THE REPUBLICANS left their San Diego convention with a bounce in their step, buoyed by rebounding poll numbers and a renewed enthusiasm from party activists. Post-convention polls showed the Dole-Kemp ticket slicing into President Clinton's once commanding lead both nationally and in key battleground states.
Three events combined to rejuvenate the Dole campaign which just weeks ago was stumbling along without money or message. The announcement of the Dole tax plan, with its call for a sweeping 15 percent across the board tax cut as well as other tax cuts for families, businesses and investors, gave the campaign a central theme that united the party. The selection of Jack Kemp for the Vice Presidential nomination also played well in the media and with party regulars. Kemp, always a favorite of grassroots GOP activists, also put a jolt of electricity into the Dole effort with his energy, optimism, and enthusiasm. Finally, the four-day convention went smoothly, with winning prime-time speeches by Colin Powell, Elizabeth Dole, Kemp and the nominee himself being broadcast to a national audience.
The campaign then left the city by the sea and took to the road, with stops in Denver, at the Illinois State Fair, and in Buffalo, Jack Kemp's hometown. In Buffalo, Dole and Kemp addressed an overflow rally of 7,500 cheering supporters who turned out to welcome their hometown hero who was once a championship quarterback for the Buffalo Bills. The team them moved on to other battleground states, including New Jersey and Pennsylvania. Dole and Kemp campaigned together until the week of August 26, when the two were to take separate vacations during the Democratic Convention.
Another factor in the Dole resurgence is as old as politics itself: money. When Dole was formally named the GOP nominee, he was eligible for more than $62 million in federal matching funds, and the campaign was allowed to begin spending its own money again. Prior to the Republican convention, the Dole campaign (which spent heavily in the spring to win the GOP nomination) was hitting up against the pre-convention campaign spending limit, and was prohibited from spending. The campaign coasted into San Diego by using funds freed up by the Republican National Committee, but there are limits to how much the RNC can spend to prop up the Dole effort during this interim period.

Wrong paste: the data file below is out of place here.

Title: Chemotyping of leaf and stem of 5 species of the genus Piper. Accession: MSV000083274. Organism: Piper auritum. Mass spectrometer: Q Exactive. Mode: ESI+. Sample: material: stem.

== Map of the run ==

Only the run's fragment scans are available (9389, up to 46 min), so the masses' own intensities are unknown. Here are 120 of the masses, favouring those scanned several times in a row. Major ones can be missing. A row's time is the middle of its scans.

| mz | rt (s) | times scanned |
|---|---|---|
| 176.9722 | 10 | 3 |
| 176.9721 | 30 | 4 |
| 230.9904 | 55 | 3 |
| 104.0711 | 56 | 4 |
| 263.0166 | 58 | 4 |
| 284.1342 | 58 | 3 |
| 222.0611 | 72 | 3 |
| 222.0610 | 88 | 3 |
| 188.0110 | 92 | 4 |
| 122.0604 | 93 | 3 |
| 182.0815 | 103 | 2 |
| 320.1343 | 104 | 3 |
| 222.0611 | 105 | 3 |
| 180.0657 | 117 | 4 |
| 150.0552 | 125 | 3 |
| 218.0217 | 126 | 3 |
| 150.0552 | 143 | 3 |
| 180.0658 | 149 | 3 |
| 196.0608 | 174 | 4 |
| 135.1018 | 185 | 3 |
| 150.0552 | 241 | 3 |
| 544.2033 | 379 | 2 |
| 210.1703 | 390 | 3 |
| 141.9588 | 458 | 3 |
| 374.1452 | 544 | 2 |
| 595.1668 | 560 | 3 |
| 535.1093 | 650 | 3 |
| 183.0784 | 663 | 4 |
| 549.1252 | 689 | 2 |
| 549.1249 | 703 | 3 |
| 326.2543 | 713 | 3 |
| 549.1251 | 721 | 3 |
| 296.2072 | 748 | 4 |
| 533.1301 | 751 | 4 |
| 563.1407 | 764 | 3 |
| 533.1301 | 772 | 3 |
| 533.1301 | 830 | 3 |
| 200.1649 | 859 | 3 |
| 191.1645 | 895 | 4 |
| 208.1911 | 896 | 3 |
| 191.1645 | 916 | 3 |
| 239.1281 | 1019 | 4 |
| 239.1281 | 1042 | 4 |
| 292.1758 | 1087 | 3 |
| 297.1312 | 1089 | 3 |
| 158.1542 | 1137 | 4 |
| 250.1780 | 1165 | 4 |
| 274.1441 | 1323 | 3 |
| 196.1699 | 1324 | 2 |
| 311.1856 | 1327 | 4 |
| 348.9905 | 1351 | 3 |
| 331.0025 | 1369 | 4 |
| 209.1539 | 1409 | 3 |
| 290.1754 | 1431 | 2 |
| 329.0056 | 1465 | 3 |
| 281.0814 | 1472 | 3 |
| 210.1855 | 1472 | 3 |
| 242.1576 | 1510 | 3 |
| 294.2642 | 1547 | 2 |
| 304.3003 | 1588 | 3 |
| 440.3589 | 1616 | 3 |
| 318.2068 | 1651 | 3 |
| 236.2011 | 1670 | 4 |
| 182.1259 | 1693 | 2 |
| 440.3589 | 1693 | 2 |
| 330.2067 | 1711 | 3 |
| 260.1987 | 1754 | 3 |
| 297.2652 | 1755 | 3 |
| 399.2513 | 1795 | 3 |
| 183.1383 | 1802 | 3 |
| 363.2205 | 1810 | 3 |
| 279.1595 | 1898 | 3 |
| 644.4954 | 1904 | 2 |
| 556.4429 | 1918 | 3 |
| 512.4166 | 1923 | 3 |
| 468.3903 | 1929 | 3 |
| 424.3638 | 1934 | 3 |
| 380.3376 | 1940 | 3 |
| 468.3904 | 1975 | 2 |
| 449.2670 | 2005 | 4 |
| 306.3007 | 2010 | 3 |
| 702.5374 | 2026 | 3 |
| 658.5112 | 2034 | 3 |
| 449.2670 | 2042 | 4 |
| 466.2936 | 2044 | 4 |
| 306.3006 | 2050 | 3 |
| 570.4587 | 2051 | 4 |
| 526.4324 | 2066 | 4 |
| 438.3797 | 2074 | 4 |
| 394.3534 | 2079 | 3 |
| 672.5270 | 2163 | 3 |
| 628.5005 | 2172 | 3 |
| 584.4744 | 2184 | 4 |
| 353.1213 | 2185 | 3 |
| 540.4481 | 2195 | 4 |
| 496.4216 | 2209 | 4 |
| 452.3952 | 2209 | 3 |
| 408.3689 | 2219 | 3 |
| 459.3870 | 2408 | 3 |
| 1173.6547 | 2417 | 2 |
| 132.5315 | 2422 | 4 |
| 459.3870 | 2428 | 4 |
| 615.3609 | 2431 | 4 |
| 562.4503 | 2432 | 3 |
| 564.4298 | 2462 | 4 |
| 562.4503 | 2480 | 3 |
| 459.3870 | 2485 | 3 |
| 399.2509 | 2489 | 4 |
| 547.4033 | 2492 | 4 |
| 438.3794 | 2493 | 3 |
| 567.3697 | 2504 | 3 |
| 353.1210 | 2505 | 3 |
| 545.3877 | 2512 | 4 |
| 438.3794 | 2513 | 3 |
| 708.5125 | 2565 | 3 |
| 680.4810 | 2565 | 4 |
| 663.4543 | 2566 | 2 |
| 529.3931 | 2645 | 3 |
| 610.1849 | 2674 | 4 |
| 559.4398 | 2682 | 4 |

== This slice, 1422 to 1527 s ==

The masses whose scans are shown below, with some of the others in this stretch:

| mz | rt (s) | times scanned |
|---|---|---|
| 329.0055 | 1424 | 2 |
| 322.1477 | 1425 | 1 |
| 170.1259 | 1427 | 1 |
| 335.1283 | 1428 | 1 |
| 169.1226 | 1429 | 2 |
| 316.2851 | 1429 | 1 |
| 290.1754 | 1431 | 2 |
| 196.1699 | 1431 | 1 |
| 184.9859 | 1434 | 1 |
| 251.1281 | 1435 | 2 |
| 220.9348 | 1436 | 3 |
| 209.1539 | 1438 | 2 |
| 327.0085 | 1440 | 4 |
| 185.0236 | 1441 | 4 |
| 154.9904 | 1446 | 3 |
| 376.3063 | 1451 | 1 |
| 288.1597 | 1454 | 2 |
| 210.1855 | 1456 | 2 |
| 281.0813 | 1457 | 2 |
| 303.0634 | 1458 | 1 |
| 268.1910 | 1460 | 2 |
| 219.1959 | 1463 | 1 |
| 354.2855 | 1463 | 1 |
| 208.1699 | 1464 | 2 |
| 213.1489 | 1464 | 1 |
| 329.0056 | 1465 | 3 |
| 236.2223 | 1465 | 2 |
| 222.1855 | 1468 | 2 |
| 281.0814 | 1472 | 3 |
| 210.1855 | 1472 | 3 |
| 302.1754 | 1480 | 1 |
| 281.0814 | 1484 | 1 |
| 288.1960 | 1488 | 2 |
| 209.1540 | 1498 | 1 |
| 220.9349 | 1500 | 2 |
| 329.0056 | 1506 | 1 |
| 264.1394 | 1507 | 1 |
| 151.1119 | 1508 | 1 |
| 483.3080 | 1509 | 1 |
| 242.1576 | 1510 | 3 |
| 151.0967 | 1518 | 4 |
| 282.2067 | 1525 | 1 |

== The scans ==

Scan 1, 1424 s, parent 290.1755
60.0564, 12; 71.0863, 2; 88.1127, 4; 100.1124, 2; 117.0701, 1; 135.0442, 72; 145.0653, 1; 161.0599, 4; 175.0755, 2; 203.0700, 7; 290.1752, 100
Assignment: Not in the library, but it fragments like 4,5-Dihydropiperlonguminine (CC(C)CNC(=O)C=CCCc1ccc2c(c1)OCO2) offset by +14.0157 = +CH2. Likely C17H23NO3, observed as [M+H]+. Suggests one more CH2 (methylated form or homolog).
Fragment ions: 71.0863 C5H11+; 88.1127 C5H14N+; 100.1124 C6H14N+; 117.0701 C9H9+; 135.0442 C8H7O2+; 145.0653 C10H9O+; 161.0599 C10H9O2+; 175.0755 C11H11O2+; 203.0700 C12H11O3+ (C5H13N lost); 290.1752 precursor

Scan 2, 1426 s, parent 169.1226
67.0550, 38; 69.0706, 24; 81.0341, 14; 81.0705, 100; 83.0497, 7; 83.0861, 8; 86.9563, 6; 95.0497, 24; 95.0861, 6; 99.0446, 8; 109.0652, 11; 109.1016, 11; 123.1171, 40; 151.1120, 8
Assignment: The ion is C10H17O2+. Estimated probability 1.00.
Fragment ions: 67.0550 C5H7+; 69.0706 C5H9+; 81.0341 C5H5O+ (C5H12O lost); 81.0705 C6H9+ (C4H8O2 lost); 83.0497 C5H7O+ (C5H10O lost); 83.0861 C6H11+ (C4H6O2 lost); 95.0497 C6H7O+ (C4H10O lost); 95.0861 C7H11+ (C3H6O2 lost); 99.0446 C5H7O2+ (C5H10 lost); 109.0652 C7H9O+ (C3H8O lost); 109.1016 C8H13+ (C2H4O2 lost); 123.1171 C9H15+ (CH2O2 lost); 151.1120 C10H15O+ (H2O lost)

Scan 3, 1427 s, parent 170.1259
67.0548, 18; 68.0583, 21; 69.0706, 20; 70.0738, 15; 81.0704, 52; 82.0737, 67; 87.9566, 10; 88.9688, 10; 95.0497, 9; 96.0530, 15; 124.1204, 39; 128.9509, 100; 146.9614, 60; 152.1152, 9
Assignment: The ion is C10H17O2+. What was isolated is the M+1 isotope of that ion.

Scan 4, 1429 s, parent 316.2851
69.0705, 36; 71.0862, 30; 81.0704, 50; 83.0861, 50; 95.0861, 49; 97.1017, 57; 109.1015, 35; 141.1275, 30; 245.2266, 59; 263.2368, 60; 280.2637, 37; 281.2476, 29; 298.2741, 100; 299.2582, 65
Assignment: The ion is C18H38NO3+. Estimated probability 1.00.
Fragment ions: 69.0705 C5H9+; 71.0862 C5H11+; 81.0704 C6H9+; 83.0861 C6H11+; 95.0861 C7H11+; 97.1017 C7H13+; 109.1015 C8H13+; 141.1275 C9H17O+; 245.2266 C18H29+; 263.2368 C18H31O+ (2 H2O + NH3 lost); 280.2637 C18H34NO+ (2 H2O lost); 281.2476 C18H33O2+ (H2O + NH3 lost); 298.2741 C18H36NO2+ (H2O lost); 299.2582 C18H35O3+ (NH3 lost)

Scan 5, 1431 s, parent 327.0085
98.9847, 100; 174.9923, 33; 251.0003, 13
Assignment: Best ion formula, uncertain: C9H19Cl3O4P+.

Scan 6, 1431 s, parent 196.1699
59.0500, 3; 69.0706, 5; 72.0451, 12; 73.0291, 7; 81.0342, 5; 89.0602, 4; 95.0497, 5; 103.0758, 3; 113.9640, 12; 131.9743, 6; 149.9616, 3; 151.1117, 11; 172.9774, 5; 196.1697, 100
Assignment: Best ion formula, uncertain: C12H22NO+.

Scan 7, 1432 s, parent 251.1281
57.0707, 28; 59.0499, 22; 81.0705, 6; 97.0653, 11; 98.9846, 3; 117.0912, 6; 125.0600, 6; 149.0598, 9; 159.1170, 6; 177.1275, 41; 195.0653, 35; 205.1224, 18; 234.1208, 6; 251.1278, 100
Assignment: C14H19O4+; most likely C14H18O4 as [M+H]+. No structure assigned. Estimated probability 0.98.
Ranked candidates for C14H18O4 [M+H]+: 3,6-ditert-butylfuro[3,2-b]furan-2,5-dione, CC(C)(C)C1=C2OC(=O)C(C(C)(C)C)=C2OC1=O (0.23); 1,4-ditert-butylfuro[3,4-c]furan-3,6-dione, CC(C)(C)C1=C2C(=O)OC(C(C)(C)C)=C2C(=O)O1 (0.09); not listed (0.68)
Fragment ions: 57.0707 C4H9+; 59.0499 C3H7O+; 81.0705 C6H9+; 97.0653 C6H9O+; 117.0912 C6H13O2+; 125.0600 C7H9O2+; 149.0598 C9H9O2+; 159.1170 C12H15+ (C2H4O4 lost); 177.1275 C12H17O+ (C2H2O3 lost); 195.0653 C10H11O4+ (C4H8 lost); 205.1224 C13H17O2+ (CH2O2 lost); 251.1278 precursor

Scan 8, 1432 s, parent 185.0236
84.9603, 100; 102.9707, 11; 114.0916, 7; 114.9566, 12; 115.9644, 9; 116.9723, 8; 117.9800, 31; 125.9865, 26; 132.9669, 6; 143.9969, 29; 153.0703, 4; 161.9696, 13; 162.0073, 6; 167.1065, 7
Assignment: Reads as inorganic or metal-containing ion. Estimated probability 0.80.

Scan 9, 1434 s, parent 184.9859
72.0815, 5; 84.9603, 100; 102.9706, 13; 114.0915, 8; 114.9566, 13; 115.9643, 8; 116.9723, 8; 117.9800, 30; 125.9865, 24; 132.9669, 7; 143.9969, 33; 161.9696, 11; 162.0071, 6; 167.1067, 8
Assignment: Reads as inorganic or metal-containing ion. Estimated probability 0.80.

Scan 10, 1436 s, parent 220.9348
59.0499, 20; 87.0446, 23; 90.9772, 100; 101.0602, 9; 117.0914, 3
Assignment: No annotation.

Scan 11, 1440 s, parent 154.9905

With the influx of new dollars, the campaign can spend more freely to set up huge rallies (like the one in Buffalo), and to begin airing television commercials. The campaign began doing just that this week, airing ads in California, Michigan, Ohio, Illinois, and Pennsylvania touting the Dole tax cut plan—thus ending a four-month string in which the Clinton-Gore team had the airwaves to themselves.
Post-convention polls show that Dole and Kemp have chipped away at the Clinton lead, which was holding steady at 20 points just weeks ago. According to most polls, the gap now stands at between six to 10 points. An Aug. 19 Newsweek poll showed the race to be “neck and neck” (Clinton-44 percent, Dole-42 percent), but the Aug. 17 ABC News tracking poll showed a more realistic 47-38 percent spread in favor of Clinton-Gore. Of course, the President himself can expect a boost from his own convention in Chicago.
Nearly as important as the national polls are surveys showing that the Dole-Kemp ticket was making headway in many key states, including California. A Field Poll released Aug. 20 showed that the Clinton lead in California had been cut by more than half, to just 10 points (43 percent to 35 percent). “No question, Dole has made a remarkable bounce,” said poll director Mervin Field. “The Dole movement is across the board. This is going to reawaken public interest, and it's now a contest.” Polling in battleground states like New Jersey, Illinois, and Ohio also show the race tightening considerably.